We need to ask ourselves: are we reaching people for Christ? Are we helping people grow in their Christian life? Are we empowering people to be better parents, better spouses, better employees, better friends, better sons and daughters, better neighbors, and on and on? Our mission is to help change lives. Primarily, that involves leading people to a life-changing connection with Jesus Christ. That's what it means to be "fishers of men."

Never lose sight of the fact that our mission is to change lives. Secondly...

2. Our mission is to heal the hurting.

Verse 23 tells us that Jesus went throughout Galilee healing every disease and sickness. The next verse says...

(v. 24) And people brought to him all who were ill with various diseases, those suffering severe pain, the demon-possessed, those having seizures, and the paralyzed, and he healed them.

A significant portion of Jesus' ministry was focused on healing people. People with afflictions of every kind came to him, and Jesus healed them. In the Gospels and later, in the book of Acts, his disciples continued his ministry of healing.

God still heals today, and we're to continue that ministry. Now, we all know of examples of people who prayed to be healed but weren't, just as we know of farmers who prayed for rain and didn't get rain, or Little League players who prayed to win, but lost anyway. Just because some prayers weren't answered the way we think they should have been answered doesn't mean that God has stopped intervening in our lives.

Some Christians believe that God no longer heals people today. They say he used to be willing to heal people, but not anymore. I don't know where they get that idea. I've read arguments to support this notion, and the arguments don't hold water. God isn't less powerful than he was 2,000 years ago and he isn't less compassionate than he was 2,000 years ago. Neither does the Bible teach that God ever intends to stop intervening in our lives with his power and mercy.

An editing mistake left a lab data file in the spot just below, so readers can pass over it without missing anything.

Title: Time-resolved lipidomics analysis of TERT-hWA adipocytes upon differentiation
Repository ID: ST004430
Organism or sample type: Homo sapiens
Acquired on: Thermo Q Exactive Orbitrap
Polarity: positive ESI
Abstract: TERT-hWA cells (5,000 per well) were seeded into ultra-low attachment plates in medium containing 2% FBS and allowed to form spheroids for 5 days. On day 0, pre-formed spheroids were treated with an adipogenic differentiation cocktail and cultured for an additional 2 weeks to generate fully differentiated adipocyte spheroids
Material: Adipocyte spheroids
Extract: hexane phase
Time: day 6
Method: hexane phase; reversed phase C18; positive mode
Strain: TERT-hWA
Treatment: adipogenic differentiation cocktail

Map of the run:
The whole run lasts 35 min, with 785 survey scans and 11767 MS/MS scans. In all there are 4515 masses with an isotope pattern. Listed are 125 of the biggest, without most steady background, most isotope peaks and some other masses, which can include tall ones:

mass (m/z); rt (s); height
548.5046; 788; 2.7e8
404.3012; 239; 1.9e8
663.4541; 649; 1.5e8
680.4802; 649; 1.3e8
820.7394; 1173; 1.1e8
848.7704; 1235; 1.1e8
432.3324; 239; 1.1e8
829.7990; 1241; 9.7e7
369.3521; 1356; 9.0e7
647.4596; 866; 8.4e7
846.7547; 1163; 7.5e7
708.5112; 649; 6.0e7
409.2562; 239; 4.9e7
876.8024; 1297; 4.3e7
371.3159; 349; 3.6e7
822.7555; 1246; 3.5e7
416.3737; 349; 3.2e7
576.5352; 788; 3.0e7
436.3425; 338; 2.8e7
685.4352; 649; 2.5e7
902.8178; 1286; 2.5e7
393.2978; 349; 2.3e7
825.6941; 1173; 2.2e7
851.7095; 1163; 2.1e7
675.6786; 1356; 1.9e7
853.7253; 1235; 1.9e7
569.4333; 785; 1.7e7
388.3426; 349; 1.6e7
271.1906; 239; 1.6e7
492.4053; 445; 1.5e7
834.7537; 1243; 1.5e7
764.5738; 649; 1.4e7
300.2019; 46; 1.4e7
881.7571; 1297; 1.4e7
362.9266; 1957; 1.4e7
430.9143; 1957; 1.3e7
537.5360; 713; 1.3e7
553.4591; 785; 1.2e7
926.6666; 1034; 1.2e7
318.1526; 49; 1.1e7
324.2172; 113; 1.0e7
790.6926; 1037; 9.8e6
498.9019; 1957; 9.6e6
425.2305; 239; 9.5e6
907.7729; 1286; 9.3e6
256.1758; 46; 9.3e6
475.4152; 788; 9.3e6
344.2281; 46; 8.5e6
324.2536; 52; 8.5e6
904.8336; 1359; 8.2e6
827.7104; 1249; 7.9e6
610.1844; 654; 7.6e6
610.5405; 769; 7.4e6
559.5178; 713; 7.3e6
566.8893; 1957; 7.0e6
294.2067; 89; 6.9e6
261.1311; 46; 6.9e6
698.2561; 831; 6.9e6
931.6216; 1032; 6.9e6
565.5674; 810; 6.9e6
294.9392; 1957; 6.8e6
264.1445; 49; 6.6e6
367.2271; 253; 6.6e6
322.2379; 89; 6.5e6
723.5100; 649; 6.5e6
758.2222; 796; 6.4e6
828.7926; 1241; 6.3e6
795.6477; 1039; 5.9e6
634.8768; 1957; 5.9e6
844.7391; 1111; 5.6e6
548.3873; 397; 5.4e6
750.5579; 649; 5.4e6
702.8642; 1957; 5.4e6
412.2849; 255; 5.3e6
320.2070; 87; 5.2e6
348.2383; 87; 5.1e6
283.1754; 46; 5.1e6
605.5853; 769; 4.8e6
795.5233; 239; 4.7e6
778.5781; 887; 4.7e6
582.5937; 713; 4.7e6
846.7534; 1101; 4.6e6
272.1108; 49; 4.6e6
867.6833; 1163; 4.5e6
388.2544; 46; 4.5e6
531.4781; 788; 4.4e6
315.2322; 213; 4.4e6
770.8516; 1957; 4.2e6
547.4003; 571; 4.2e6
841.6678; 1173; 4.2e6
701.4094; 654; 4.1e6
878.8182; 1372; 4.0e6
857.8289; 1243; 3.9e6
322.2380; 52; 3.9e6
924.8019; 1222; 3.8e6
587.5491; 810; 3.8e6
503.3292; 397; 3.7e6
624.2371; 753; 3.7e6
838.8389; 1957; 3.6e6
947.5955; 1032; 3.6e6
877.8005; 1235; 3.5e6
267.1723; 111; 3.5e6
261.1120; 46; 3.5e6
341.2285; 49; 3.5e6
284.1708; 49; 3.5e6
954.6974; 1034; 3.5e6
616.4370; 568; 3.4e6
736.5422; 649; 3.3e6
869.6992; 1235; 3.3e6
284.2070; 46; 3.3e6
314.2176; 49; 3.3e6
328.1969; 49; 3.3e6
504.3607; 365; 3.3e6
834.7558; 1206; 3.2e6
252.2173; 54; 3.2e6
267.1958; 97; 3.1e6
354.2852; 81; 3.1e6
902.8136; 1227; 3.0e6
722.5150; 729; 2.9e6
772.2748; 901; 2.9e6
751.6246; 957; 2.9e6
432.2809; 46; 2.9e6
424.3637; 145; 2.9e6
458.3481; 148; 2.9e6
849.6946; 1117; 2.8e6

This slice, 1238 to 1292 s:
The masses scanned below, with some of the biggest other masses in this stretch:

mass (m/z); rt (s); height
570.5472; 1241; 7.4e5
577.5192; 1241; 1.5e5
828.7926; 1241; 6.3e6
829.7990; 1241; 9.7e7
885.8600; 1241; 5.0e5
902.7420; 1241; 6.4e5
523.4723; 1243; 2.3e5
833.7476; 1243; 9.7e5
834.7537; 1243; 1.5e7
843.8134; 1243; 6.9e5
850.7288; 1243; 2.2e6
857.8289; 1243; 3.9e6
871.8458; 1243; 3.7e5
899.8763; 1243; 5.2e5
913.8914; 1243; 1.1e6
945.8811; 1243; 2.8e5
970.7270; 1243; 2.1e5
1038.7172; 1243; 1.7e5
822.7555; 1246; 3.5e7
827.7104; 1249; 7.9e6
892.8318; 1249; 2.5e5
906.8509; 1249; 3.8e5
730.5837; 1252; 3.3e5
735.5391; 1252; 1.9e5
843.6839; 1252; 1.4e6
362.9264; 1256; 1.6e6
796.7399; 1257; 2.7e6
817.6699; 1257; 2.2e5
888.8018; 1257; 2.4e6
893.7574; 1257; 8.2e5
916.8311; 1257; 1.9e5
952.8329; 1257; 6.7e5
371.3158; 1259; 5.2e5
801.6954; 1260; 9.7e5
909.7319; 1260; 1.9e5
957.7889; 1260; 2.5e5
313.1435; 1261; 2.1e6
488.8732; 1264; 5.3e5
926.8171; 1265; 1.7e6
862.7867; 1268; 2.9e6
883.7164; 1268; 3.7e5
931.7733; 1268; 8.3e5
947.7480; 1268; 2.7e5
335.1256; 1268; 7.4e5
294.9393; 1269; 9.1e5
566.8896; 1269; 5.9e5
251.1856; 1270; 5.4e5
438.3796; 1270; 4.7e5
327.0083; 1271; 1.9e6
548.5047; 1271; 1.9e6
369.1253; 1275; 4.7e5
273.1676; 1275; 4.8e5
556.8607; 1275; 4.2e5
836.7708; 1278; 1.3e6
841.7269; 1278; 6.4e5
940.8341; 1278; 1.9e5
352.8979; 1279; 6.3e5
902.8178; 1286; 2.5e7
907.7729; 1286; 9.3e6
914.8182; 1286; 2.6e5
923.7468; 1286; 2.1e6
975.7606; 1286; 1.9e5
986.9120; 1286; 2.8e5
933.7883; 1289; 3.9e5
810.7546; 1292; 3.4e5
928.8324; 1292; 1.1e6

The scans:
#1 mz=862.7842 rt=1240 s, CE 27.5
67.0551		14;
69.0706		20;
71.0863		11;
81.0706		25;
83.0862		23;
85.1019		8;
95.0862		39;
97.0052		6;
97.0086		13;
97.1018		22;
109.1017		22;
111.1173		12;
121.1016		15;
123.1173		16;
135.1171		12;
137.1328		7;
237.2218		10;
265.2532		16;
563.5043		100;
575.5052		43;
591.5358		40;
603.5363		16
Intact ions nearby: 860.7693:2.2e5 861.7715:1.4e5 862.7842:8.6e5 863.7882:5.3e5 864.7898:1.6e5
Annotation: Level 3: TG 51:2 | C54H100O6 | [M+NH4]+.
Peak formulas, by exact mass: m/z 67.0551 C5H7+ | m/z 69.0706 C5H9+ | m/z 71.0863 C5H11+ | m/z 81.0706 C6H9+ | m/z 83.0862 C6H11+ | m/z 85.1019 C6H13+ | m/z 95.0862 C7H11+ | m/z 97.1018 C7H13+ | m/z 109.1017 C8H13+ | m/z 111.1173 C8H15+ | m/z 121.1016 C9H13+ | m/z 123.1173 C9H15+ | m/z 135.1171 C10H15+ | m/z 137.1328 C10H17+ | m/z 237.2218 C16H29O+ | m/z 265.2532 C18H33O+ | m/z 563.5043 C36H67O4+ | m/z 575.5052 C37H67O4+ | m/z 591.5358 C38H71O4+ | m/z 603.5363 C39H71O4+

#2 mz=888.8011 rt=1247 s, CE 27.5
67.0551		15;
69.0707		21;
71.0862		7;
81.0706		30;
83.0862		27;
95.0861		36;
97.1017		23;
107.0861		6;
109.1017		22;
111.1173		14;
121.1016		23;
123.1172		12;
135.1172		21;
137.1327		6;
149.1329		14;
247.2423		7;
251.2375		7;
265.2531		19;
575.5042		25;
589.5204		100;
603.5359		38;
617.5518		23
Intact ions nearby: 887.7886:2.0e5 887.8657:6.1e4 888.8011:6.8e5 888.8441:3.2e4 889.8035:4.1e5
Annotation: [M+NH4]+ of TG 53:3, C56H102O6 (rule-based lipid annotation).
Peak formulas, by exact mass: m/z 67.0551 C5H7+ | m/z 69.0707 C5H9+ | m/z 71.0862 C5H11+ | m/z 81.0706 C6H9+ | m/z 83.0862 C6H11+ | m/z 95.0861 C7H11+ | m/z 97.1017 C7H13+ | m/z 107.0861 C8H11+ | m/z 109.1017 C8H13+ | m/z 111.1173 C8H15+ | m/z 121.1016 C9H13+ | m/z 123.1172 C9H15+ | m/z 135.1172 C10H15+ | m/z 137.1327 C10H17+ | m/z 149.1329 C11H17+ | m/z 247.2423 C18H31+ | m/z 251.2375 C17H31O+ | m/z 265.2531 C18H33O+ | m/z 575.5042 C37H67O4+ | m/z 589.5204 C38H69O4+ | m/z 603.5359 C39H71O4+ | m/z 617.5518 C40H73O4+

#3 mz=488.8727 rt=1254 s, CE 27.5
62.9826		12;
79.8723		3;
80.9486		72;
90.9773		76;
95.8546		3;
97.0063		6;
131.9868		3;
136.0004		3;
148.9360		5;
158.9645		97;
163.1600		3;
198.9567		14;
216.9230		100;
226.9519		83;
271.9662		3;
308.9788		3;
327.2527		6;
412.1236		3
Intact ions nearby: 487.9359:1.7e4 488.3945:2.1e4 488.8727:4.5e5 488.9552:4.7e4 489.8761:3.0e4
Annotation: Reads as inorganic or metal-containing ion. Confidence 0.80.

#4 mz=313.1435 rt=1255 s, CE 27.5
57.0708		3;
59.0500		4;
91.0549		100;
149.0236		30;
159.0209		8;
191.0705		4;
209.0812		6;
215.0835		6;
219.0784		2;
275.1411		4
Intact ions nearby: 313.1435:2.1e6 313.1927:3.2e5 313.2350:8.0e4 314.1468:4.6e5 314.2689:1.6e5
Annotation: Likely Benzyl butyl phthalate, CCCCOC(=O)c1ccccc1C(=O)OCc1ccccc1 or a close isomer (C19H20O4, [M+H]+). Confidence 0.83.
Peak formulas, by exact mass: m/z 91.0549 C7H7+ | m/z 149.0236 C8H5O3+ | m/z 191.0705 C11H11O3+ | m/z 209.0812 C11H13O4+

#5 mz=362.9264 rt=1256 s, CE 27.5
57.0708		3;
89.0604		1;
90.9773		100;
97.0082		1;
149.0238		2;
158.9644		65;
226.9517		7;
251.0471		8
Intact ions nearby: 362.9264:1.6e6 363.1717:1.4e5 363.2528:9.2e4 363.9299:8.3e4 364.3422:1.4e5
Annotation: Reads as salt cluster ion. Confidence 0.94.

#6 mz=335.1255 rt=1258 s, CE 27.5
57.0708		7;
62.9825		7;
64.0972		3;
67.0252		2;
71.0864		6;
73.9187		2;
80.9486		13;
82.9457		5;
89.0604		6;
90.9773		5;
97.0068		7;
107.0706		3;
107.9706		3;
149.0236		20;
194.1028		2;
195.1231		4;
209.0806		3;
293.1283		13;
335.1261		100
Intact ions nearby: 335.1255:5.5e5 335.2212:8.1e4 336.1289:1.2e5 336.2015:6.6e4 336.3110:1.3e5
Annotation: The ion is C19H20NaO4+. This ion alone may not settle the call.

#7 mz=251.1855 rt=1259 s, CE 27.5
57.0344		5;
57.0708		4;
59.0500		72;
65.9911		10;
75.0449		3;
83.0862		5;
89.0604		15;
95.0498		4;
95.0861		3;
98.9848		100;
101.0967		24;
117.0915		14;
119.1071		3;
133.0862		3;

Our mission is to continue the work of Jesus; we are to offer healing to those who hurt. Now I realize there are TV evangelists who stage glitzy productions of healing extravaganzas, but that's not what I'm suggesting—I'm sure you know that. Even without the flash and hype, we can pray for those who need healing, and the results are nothing short of amazing.

Let me take this one more step. Even though it is exciting to hear about someone whose broken body was mended by the power of God, it's even more exciting to hear about someone whose broken life was mended by the power of God—because that's something no doctor can do on his own.

I'm happy when I hear about someone who was healed of a sickness, but I become ecstatic when I hear about a marriage that was brought back from the dead, or a broken family that was restored to unity, or a depressed person who discovers joy and optimism and hope through the presence of God in their life. These are the greatest miracles of all.

We have been called to do the ministry of Christ—to heal the hurting. And while we pray for their healing, we're called to offer them comfort during their affliction.

If someone in this church is fighting cancer, or going through a divorce, or facing unemployment, we are to pray for God to heal the situation, and we are to offer them encouragement, comfort and emotional support every step of the way.

If someone close to you goes off the deep and commits a foolish sin that wrecks their life, you are to pray that God will restore them and help them pick up the pieces, and you are to offer them encouragement and support every step of the way.